FILED IN THE UNITED STATES DISTRICT COVItt, lc, FOR THE DISTRICT OF MARYLANDSouthern Division 2E11 NOV 1 3 c,f,3yR,T, P 4: 50 CL BARBARA A. GIBBS, et al., Plaintiffs, V . Case No.: GJH-16-2855 BANK OF AMERICA, N.A., et al., Defendants. MEMORANDUM OPINION This action consists of a counterclaim that Plaintiffs filed in response to Defendants' state foreclosure action, in which Plaintiffs allege that Defendants are liable for unjust enrichment, breach of contract, violations of the Racketeer Influenced and Corrupt Organizations Act, 18 U.S.C. § 1962(c) ("RICO"), civil conspiracy, and violations of the Maryland Consumer Protection Act. ECF No. 2. Presently pending before the Court is Plaintiffs' Motion to Reconsider the Court's March 31, 2017 opinion. ECF No. 75, which granted Defendants' Motions to Dismiss, ECF No. 77, and Plaintiffs' I Motion to Reopen Case and Remand to State Court, ECF No. 80. No hearing is necessary. See Loc. R. 105.6 (D. Md. 2016). For the following reasons, Plaintiffs' motions are granted. I. BACKGROUND Between 2005 and 2006, Plaintiffs purchased two homes, one in Florence, South Carolina and one in Gaithersburg, Maryland. ECF No. 2 1[ 50. Plaintiffs state that they "financed the building of their South Carolina home with a one year construction loan[,] purchased with a Plaintiffs' Motion to Reopen Case and Remand to State Court, ECF No. 80, is captioned incorrectly and refers to Bank of America, et al., as Plaintiffs and the Gibbs as Defendants. 30-year fixed rate mortgage from [Bank of America.]." Id. Although not alleged by the Plaintiffs, the judge in a prior, almost identical case that Plaintiffs brought in the District of Colorado stated that "it is clear that both of the Plaintiffs' mortgages were with [Bank of America]." See GibbsSquires v. Urban Settlement Servs., No. 14-CV-00488-MSK-CBS, 2015 WL 196217, at *9 n.12 (D. Colo. Jan. 14, 2015), d, 623 F. App'x 917 (10th Cir. 2015) (emphasis in original) (hereinafter, "the Colorado Action").2 Beginning in May of 2008, Plaintiffs sought loan modifications from Bank of America. ECF No. 2 ¶ 53. Bank of America initially approved Plaintiffs' request for loan modifications, conditioned upon their payment of $30,000 in closing costs. Id. Plaintiffs declined the loan modifications because any savings from a reduction in their monthly mortgage payments would be erased by the new requirement to pay closing costs. Id. Plaintiffs continued, unsuccessfully, to request alternative loan modifications from Bank of America until 2012. Id. ¶IJ 55-70. At that point, they were informed by Bank of America that their mortgages had been sold to Nationstar. Id. 11 70. Plaintiffs complain about their treatment by Bank of America employees while they sought loan modifications, stating that they were repeatedly misled about their qualifications for a federal program known as the Home Affordable Modification Program ("HAMP"), which aims to provide mortgage modifications to eligible borrowers facing foreclosure, and were often told to resubmit documents that they had already submitted. Id. ¶4ff 5-6, 50-73. These allegations serve as the basis for what Plaintiffs describe as a violation of the Racketeer Influenced and Corrupt Organizations ("RICO") Act, 18 U.S.C. § 1962(c), in which Bank of America, 2 While Defendant Bank of America never affirmatively states that it owned both mortgages, it does not dispute this contention. 2 Nationstar, and other defendants, conspired to defeat the purpose of the HAMP program by misleading and deceiving borrowers. ECF No. 2 in 2, 5-6, 9-13; see also id. TT 77-98. Plaintiffs also allege that Bank of America directed Defendants Nadel, Atlantic Law Group and Montgomery Village Foundation, to file frivolous lawsuits against them, with the goal of "stealing" their homes. Id. ¶ 24.3 They further allege that the Maryland Attorney General entered into a consent agreement with Bank of America, agreeing to turn a "Blind Eye to [Bank of America's] continued conspiracy and racketeering in defrauding HAMP" in return for receiving money from the bank. Id. 1124. Finally, Plaintiffs claim that Defendants have "paid bribes to South Carolina government employees to institute and maintain their illegal foreclosure practices." Id. If 107. Together with their RICO claim, Plaintiffs bring seven additional claims against the Defendants, who they often refer to generally as "Defendants" or the "HAMP-less gang." Id. If 23. First, they allege state law claims of breach of contract, unjust enrichment, conspiracy and violations of the Maryland Consumer Protection Act ("MCPA"), Md. Code Ann., Com. Law § 13-101, et seq. Id. in 49-73, 99-109. Plaintiffs also allege violations of three federal civil rights statutes, 42 U.S.C. §§ 1983, 1985 and 1986, claiming that Defendants' "illegal actions were instituted against Plaintiffs based on their RACE: BLACK." Id. ¶ 108. On March 26, 2015, Nadel, on behalf of Nationstar, instituted foreclosure proceedings against Plaintiffs regarding the Maryland property in Maryland state court. See Nadel Action, Plaintiffs do not provide any information regarding the roles of these Defendants. For the reader's convenience, the Court makes the following observations of their roles based on the uncontested statements in Defendants' briefs. Jeffrey Nadel was counsel for Nationstar in the foreclosure proceedings for the Maryland property. See ECF No. 13I at 5; see also Nadel v. Gibbs, Case No. 402900V (Mont. Co. Cir. Ct. 2015) (hereinafter, the "Nadel Action"). Atlantic Law Group was foreclosure counsel for Wells Fargo, who purchased the Maryland property at the foreclosure sale. See Nadel Action, Case No. 402900V, at Dkt. No. 39; see also ECF No. 66-1 at 1-2. Montgomery Village Foundation notes that their "limited interaction with the Gibbs has been to take legal action . . . to collect unpaid assessments from [Plaintiff] Barbara Gibbs, owed to [Defendant] pursuant to a Declaration of Covenants governing [the Maryland property]." ECF No. 25-1 at 2. 3 Case No. 402900V, at Dkt. No. 1. On June 2, 2015, Plaintiffs filed a counter-claim in that case asserting the claims discussed above, id., at Dkt. No.12, which was separated from the foreclosure case and became the initial complaint in a new case. See Gibbs v. Bank of America, NA., Case No. 405624V (Mont. Co. Cir. Ct. 2015), Dkt. No 1 (hereinafter, the "Gibbs Action").4 On August 12, 2016, Defendants Bank of America and Nationstar removed the Gibbs Action to this Court. ECF No. 1. After removal, each of the named Defendants filed a motion to dismiss, arguing that Plaintiffs' claims were barred on multiple grounds including res judicata, lack of subject matter jurisdiction, improper venue, lack of personal jurisdiction, and failure to state a claim upon which relief may be granted. See ECF Nos. 10, 13, 17, 25, 31, 57, and 66. Plaintiffs also filed their own motions, including a Motion for Summary Judgment on all claims, ECF No. 39. On March 31, 2017, the Court granted Defendants' Motions to Dismiss, and denied Plaintiffs' motions. ECF No. 75. In a footnote, the Court acknowledged that the parties disagreed over whether the removal of this case from state court was proper, but concluded that the case was "properly removed to this Court." Id. at 8 n.11. On April 10, 2017, Plaintiffs filed a Motion for Reconsideration, ECF No. 77, which Defendants Opposed, ECF No. 78, and to which Plaintiffs subsequently replied, ECF No. 79. On October 20, 2017, Plaintiffs filed a Motion to Reopen the Case and Remand it to state court, ECF No. 80. II. STANDARD OF REVIEW A motion for reconsideration filed within 28 days of the underlying order is governed by Federal Rule of Civil Procedure 59(e). Courts have recognized three limited grounds for granting a motion for reconsideration pursuant to Rule 59(e): (1) to accommodate an intervening change " The Maryland state court dockets for the Gibbs and Nadel Actions can be accessed at http: (last visited March 28, 2017). 4 in controlling law; (2) to account for new evidence; or (3) to correct clear error of law or prevent manifest injustice. See United States ex rel. Becker v. Westinghouse Savannah River Co., 305 F.3d 284, 290 (4th Cir. 2002) (citing Pacific Ins. Co. v. Am. Nat'l Fire Ins. Co., 148 F.3d 396, 403 (4th Cir. 1998)), cert. denied, 538 U.S. 1012 (2003). A Rule 59(e) motion "may not be used to relitigate old matters, or to raise arguments or present evidence that could have been raised prior to the entry of judgment." Pacific Ins. Co., 148 F.3d at 403 (quoting 11 Wright, etal., Federal Practice and Procedure § 2810.1, at 127-28 (2d ed. 1995)). See also Sanders v. Prince George's Public School System, No. RWT 08-cv-501, 2011 WL 4443441, at *1 (D. Md. Sept. 21, 2011) (a motion for reconsideration is "not the proper place to relitigate a case after the court has ruled against a party, as mere disagreement with a court's rulings will not support granting such a request"). "In general, 'reconsideration of a judgment after its entry is an extraordinary remedy which should be used sparingly.' Id. (quoting Wright, et al., supra, § 2810.1, at 124). This Court has noted that Injeither Rule 59(e), nor Local Rule 105.10 (providing the deadline for a motion for reconsideration), contains a standard for the application of Rule 59(e) and the Fourth Circuit has not identified such a standard." Bey v. Shapiro Brown & Alt, LLP, 997 F. Supp. 2d 310, 320 (D. Md.), affd, 584 F. App'x 135 (4th Cir. 2014). Thus, this Court has previously looked to the "widely cited case" of Above the Belt, Inc. v. Bohannan Roofing, Inc., 99 F.R.D. 99 (E.D.Va.1983), for its reasoning that a "motion to reconsider would be appropriate where, for example, the Court has patently misunderstood a party, or has made a decision outside the adversarial issues presented to the Court by the parties, or has made an error not of reasoning but of apprehension." Bey, 997 F. Supp. 2d. at 320. 5 III. DISCUSSION Plaintiffs, in both Motions, effectively ask the Court to reconsider its dismissal of this case, reopen the case and remand it to state court. Federal courts are courts of "limited jurisdiction," and "can only exercise the jurisdiction given by act of Congress," The Hine, 71 U.S. 555, 559 (1866), such as in diversity actions, 28 U.S.C. § 1332, or in cases involving a federal question, 28 U.S.C. § 1331. It is well-established law that § 1331 federal question jurisdiction "is limited to actions in which the plaintiffs well-pleaded complaint raises an issue of federal law," In re Blackwater Sec. Consulting, LLC, 460 F.3d 576, 584 (4th Cir. 2006) (citing Louisville & Nashville R.R. Co. v. Mottley, 211 U.S. 149 (1908)); as such, a counterclaim based on federal law does not "establish [federal question] jurisdiction," Holmes Group, Inc. v. Vornado Air Circulation Systems, Inc., 535 U.S. 826, 831 (2002). As it is a jurisdictional issue, a challenge to a federal court's subject-matter jurisdiction to hear a case may be made "at any time," and cannot be waived by the parties. Tropical Winds Joint Venture v. Coker Builders, Inc., 884 F.2d 1390 (4th Cir. 1989). Pursuant to 28 U.S.C. § 1447(c), "[i]f at any time before final judgment it appears that the district court lacks subject matter jurisdiction, the case shall be remanded." Although the Court is unaware of an instance in which the Fourth Circuit has opined on the issue, some Circuits have held that even after a final judgment is issued, a district court is still under an obligation to consider a challenge to its subject-matter jurisdiction. In re Carter, 618 F.2d 1093, 1098 (5th Cir. 1980) ("Even after entry of final judgment, the constitutional balance of policies that underlies the Article III grant of judicial power impels the vacation of that judgment and remand to the state court having jurisdiction when it is determined that the federal court was without power to act because of a lack of subject matter jurisdiction over a 6 removed case."); see also Woods v. Wal-Mart, 124 F.3d 219 (10th Cir. 1997); Mignogna v. Sair Aviation, Inc., 937 F.2d 37, 40 (2d Cir. 1991). In evaluating Plaintiffs' Motion to Reconsider, the Court first considers whether it "patently misunderstood" the parties' arguments. Under 28 U.S.C. § 1441(a), "any civil action brought in a State court of which the district courts of the United States have original jurisdiction, may be removed by the defendant or the defendants, to the district court of the United States for the district and division embracing the place where such action is pending." "On a motion to remand, the court must 'strictly construe the removal statute and resolve all doubts in favor of remanding the case to state court,' indicative of the reluctance of federal courts 'to interfere with matters properly before a state court." Rizwan v. Lender Servs. Inc., 176 F. Supp. 3d 513, 515 (D. Md. 2016) (quoting Barbour v. Int7. Union, 640 F.3d 599, 615 (4th Cir.2011) (en banc), abrogated by statute on other grounds by 28 U.S.C. § 1446(b)(2)(B)). In their Opposition to Defendants' Motion to Dismiss, Plaintiffs argued that "Gibbs did not file this law suit: it was filed by the [Defendants] in Maryland Circuit Court and removed to this Court by the [Defendants]" and "Plaintiffs are not permitted to remove a state case to federal court." ECF No. 62-1 at 2. At the time, the Court did not give weight to this argument, as it understood that Defendants were the ones who removed the case to federal court, which is permissible. The Court held that removal was proper as "this case originated in Montgomery County Circuit Court, [and] it was properly removed to this Court." ECF No. 75 at 8. In reviewing Plaintiffs' Motion for Reconsideration and the state court docket, however, the Court became aware of the fact that Plaintiffs' claims were not filed as an independent suit in state court, but were administratively separated "for litigation purposes" only pursuant to a Montgomery County Circuit Court Administrative Order (the "Administrative Order"). Gibbs 7 Action, Dkt. No. 2. The Court initially misunderstood this fact, which was not sufficiently explained in the parties' briefings. The Court thus considers whether this fact changes its prior ruling. This Court has previously examined the effect of the Montgomery County Circuit Court's Administrative Order on removed counter- or cross-complaints in foreclosure proceedings, and found that removal is improper. In Wittstadt v. Reyes, 113 F. Supp. 3d 804 (D. Md. 2015)— which was not cited by the parties—Judge Chasanow was confronted with the same issue presented here. There, a foreclosure claim was filed in Montgomery County Circuit Court, and the defendant filed a counter-claim against the plaintiff Id. at 805. Pursuant to the Administrative Order, the court clerk opened a new case number for the counter-claim, and the counter-claim was subsequently removed. Id. In holding that removal was improper, Judge Chasanow explained that the Administrative Order did not actually convert the counter-claim into a new case; rather, "the order merely effectuates a bifurcation of the case permitting the court to try the foreclosure and counterclaim separately if necessary. . . ." Id. at 807. As such, the "original foreclosure proceeding. . . did [not] become removable when. . . the counterclaim [was] filed" because "[a] federally-based counterclaim by an original defendant is not eligible to serve as the basis for removal on federal question grounds." Id. at 806. See also Kelly v. JP Morgan Chase Bank, Nat'l Ass'n, No. CV TDC-15-1115, 2015 WL 9183428, at *2 (D. Md. Dec. 17, 2015) (Chuang, J., holding same). This case is factually identical to Wittstadt, whose reasoning the Court finds persuasive. Here, the court clerk filed Plaintiffs' counter-claims separately pursuant to the same Administrative Order that was relied upon in Wittstadt, instructing that counterclaims should be "severed for the purpose of litigation." Gibbs Action, Dkt. No. 2. Here too, the Administrative 8 Order "merely effectuates a bifurcation of the case permitting the court to try the foreclosure and counterclaim separately if necessary." As the original complaint was a state foreclosure action and did not raise any federal questions, the filing of Plaintiffs' counter-claims did not make the action removable.5 As such, the Court concludes that it misunderstood the parties' arguments as to remand, and that the Court's misunderstanding impacted its prior ruling. The Court therefore grants Plaintiffs' Motion for Reconsideration, finds that the Court does not have subject-matter jurisdiction over Plaintiffs' claims, and remands the case to the Circuit Court for Montgomery County.6 IV. CONCLUSION For the foregoing reasons, Plaintiffs' Motion for Reconsideration, ECF No. 77, and Motion to Reopen Case and Remand to State Court, ECF No. 80, are granted, and the case is remanded to the Circuit Court for Montgomery County. A separate Order shall issue. Date: November 2017 GEORGE J. HAZEL United States District Judge The Court notes that it also would not have had diversity jurisdiction over the original foreclosure action. From the original foreclosure action's docket, it is apparent that Maryland citizens were both plaintiffs and defendants. See Nadel Action; ECF No. 2 ("Barbara A. Gibbs is a resident of the state of Maryland"). See also 28 U.S.C. § 1332. 6 The Court notes that even if it did not grant Plaintiffs' Motion for Reconsideration, it would still be compelled to remand the case upon concluding that it does not have subject-matter jurisdiction, even after issuing what is undeniably a final judgment. See In re Carter, 618 F.2d 1093, 1097 (5th Cir. 1980) ("Even after entry of final judgment, the constitutional balance of policies that underlies the Article 111 grant of judicial power impels the vacation of that judgment and remand to the state court having jurisdiction when it is determined that the federal court was without power to act because of a lack of subject matter jurisdiction over a removed case"); Woods v. Wal-Mart, 124 F.3d 219 (10th Cir. 1997) ("Defendants contend the final judgment on the merits deprived the district court of jurisdiction to consider any subsequent remand of the now-dismissed state claims. On the contrary, so long as the remand motion was premised on the district court's lack of jurisdiction over the removed action, the assertedly void judgment would present no obstacle to the relief requested."). 9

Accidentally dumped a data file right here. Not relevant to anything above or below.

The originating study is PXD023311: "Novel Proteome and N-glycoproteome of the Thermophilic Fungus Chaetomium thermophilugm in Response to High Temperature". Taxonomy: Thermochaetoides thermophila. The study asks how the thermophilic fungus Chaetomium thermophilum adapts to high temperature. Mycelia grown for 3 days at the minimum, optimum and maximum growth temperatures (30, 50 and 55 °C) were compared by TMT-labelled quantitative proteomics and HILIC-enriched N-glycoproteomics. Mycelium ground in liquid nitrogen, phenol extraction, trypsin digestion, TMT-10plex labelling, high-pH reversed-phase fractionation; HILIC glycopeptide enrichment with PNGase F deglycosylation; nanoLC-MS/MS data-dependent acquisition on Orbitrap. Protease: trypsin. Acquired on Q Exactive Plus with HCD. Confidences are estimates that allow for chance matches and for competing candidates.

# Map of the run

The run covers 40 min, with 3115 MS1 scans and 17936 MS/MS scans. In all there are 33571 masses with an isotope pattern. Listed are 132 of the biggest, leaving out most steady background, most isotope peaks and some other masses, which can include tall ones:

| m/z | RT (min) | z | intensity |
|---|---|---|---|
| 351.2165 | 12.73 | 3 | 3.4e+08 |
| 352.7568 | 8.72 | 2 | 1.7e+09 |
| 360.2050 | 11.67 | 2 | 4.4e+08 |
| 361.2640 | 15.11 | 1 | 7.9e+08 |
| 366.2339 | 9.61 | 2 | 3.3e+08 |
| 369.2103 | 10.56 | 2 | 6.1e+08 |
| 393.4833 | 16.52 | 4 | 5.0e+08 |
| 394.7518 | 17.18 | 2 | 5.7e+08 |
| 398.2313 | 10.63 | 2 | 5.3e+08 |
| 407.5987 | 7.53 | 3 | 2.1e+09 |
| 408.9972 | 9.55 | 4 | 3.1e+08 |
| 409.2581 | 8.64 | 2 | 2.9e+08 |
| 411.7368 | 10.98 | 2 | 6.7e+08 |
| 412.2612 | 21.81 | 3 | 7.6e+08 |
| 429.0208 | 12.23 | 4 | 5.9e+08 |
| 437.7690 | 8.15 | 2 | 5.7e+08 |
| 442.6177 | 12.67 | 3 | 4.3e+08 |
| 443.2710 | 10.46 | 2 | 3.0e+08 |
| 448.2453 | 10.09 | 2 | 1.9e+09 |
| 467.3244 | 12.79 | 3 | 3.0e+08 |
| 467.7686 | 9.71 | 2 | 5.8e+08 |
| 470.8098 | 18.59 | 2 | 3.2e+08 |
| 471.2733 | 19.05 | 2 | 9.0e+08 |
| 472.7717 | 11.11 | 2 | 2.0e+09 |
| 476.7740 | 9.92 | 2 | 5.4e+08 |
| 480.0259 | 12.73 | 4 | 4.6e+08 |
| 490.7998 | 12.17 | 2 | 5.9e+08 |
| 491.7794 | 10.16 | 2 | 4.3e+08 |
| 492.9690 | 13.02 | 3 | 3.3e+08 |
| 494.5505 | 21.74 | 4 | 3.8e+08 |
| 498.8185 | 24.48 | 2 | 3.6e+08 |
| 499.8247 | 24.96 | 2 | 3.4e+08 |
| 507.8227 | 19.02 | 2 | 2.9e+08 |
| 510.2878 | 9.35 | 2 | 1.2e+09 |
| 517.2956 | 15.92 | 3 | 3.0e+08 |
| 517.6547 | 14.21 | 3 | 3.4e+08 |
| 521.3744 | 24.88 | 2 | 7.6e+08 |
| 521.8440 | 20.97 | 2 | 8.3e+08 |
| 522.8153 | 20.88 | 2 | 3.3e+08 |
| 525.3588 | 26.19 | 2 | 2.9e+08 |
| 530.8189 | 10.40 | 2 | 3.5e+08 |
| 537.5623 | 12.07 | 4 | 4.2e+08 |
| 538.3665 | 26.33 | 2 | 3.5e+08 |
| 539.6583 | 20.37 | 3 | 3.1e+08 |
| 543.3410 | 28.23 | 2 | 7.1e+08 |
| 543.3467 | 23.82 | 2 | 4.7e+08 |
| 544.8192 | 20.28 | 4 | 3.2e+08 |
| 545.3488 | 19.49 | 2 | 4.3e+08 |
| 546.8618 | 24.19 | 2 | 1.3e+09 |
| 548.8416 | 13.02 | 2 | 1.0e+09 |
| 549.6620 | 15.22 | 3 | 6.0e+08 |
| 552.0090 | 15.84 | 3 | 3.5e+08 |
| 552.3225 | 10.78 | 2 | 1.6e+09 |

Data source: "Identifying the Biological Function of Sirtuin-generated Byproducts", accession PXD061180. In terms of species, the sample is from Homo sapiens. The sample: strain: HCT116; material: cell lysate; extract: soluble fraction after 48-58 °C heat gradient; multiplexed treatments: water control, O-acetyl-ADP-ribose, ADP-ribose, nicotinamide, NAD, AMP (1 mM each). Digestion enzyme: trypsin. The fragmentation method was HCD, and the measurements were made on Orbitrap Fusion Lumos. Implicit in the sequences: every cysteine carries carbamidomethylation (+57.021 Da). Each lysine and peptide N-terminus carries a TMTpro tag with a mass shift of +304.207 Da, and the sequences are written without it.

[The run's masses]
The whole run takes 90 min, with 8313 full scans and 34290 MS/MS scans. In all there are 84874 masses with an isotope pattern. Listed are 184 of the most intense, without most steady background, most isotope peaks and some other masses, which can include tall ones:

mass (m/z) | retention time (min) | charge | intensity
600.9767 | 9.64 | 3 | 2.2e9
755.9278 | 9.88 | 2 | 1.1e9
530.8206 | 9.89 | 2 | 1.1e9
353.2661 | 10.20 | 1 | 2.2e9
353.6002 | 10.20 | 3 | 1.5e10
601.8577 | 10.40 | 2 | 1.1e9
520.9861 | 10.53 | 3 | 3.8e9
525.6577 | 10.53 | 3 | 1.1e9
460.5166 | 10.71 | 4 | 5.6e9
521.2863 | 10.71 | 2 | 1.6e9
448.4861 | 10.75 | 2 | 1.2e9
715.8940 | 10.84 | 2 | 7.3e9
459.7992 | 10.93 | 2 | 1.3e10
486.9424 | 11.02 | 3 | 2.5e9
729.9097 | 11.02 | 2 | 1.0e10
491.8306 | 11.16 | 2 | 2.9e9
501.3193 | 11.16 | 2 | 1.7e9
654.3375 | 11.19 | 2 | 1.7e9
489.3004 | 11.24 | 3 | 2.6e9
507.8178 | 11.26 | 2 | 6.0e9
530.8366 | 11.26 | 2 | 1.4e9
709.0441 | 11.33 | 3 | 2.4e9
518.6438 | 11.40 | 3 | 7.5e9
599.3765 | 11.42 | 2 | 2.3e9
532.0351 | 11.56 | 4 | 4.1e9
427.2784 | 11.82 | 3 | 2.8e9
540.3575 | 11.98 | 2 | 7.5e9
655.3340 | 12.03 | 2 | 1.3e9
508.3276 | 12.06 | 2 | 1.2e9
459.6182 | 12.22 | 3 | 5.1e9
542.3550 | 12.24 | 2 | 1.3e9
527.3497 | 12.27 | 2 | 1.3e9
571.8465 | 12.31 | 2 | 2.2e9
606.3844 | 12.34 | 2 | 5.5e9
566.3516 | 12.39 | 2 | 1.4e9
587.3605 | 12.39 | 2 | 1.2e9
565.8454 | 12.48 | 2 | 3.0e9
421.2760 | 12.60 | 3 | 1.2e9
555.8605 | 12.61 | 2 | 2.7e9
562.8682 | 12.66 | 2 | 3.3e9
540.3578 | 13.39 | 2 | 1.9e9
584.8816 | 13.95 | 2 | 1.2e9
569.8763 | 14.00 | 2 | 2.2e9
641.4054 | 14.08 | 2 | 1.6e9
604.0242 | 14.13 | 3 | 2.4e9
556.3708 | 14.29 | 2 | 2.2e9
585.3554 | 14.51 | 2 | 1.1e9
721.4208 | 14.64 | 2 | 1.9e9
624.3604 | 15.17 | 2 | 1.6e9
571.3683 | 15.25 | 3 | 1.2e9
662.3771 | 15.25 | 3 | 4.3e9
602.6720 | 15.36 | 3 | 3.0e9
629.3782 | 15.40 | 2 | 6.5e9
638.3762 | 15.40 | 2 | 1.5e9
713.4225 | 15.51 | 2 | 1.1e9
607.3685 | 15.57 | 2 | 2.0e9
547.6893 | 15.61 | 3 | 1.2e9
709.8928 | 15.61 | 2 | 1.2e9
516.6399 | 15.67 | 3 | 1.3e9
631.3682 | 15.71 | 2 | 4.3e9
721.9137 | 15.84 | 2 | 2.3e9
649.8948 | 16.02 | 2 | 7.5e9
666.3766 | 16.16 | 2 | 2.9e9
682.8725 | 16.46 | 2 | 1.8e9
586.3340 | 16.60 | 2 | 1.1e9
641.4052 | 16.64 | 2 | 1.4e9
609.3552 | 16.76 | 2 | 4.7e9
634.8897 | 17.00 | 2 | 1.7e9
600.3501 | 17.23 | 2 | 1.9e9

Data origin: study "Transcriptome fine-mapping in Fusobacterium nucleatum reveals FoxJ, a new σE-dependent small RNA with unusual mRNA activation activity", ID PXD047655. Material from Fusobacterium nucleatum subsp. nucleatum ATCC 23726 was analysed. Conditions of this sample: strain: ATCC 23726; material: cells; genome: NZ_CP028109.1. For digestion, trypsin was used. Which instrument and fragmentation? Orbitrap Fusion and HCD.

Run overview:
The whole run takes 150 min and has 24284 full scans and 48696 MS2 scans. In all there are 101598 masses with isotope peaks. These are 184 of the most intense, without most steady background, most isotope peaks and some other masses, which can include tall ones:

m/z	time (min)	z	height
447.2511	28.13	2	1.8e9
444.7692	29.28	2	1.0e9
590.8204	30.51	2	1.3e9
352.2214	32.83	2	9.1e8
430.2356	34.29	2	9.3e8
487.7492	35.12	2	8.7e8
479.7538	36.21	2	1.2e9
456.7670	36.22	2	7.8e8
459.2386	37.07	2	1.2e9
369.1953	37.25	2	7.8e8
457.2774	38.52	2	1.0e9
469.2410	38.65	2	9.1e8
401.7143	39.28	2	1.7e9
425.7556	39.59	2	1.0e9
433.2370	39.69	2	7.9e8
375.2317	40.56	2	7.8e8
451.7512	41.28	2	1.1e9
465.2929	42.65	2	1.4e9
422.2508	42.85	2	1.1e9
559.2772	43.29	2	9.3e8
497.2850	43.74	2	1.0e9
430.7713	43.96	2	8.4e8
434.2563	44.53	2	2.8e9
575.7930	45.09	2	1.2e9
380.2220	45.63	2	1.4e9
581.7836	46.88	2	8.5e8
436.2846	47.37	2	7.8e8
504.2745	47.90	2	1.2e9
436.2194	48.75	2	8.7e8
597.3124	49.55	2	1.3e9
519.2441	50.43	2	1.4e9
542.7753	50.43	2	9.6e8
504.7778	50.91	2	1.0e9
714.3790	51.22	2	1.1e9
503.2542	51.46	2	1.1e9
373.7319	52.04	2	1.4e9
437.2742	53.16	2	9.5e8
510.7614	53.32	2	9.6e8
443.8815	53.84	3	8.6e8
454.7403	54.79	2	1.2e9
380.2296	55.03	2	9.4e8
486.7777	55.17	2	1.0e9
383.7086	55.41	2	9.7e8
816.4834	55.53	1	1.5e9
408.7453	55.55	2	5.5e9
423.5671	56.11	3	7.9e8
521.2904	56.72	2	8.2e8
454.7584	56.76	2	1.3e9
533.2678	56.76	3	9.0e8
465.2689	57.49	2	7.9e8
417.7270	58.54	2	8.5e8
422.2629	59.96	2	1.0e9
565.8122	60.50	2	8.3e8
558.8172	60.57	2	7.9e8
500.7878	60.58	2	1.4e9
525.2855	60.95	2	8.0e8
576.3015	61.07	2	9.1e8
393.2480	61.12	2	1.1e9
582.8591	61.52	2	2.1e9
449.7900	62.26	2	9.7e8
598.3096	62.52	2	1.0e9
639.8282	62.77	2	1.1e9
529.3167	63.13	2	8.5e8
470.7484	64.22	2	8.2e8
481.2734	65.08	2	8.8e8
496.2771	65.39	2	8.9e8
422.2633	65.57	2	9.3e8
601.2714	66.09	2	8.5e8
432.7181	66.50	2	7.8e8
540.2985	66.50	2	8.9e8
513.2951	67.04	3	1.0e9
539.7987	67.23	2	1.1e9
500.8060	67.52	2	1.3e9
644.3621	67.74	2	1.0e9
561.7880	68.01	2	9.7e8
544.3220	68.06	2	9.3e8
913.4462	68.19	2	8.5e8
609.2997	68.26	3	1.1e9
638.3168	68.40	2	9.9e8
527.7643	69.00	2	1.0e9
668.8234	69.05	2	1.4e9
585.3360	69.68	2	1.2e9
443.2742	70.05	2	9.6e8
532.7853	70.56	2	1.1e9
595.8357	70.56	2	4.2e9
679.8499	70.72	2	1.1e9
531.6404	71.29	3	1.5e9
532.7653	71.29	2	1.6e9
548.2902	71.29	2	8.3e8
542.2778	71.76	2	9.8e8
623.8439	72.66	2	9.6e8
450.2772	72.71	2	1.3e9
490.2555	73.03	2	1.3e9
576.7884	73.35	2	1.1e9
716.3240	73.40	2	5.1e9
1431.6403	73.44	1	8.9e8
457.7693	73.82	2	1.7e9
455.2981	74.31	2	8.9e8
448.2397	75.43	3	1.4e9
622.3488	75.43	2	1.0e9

Disclaimer: Justia Dockets & Filings provides public litigation records from the federal appellate and district courts. These filings and docket sheets should not be considered findings of fact or liability, nor do they necessarily reflect the view of Justia.

Why Is My Information Online?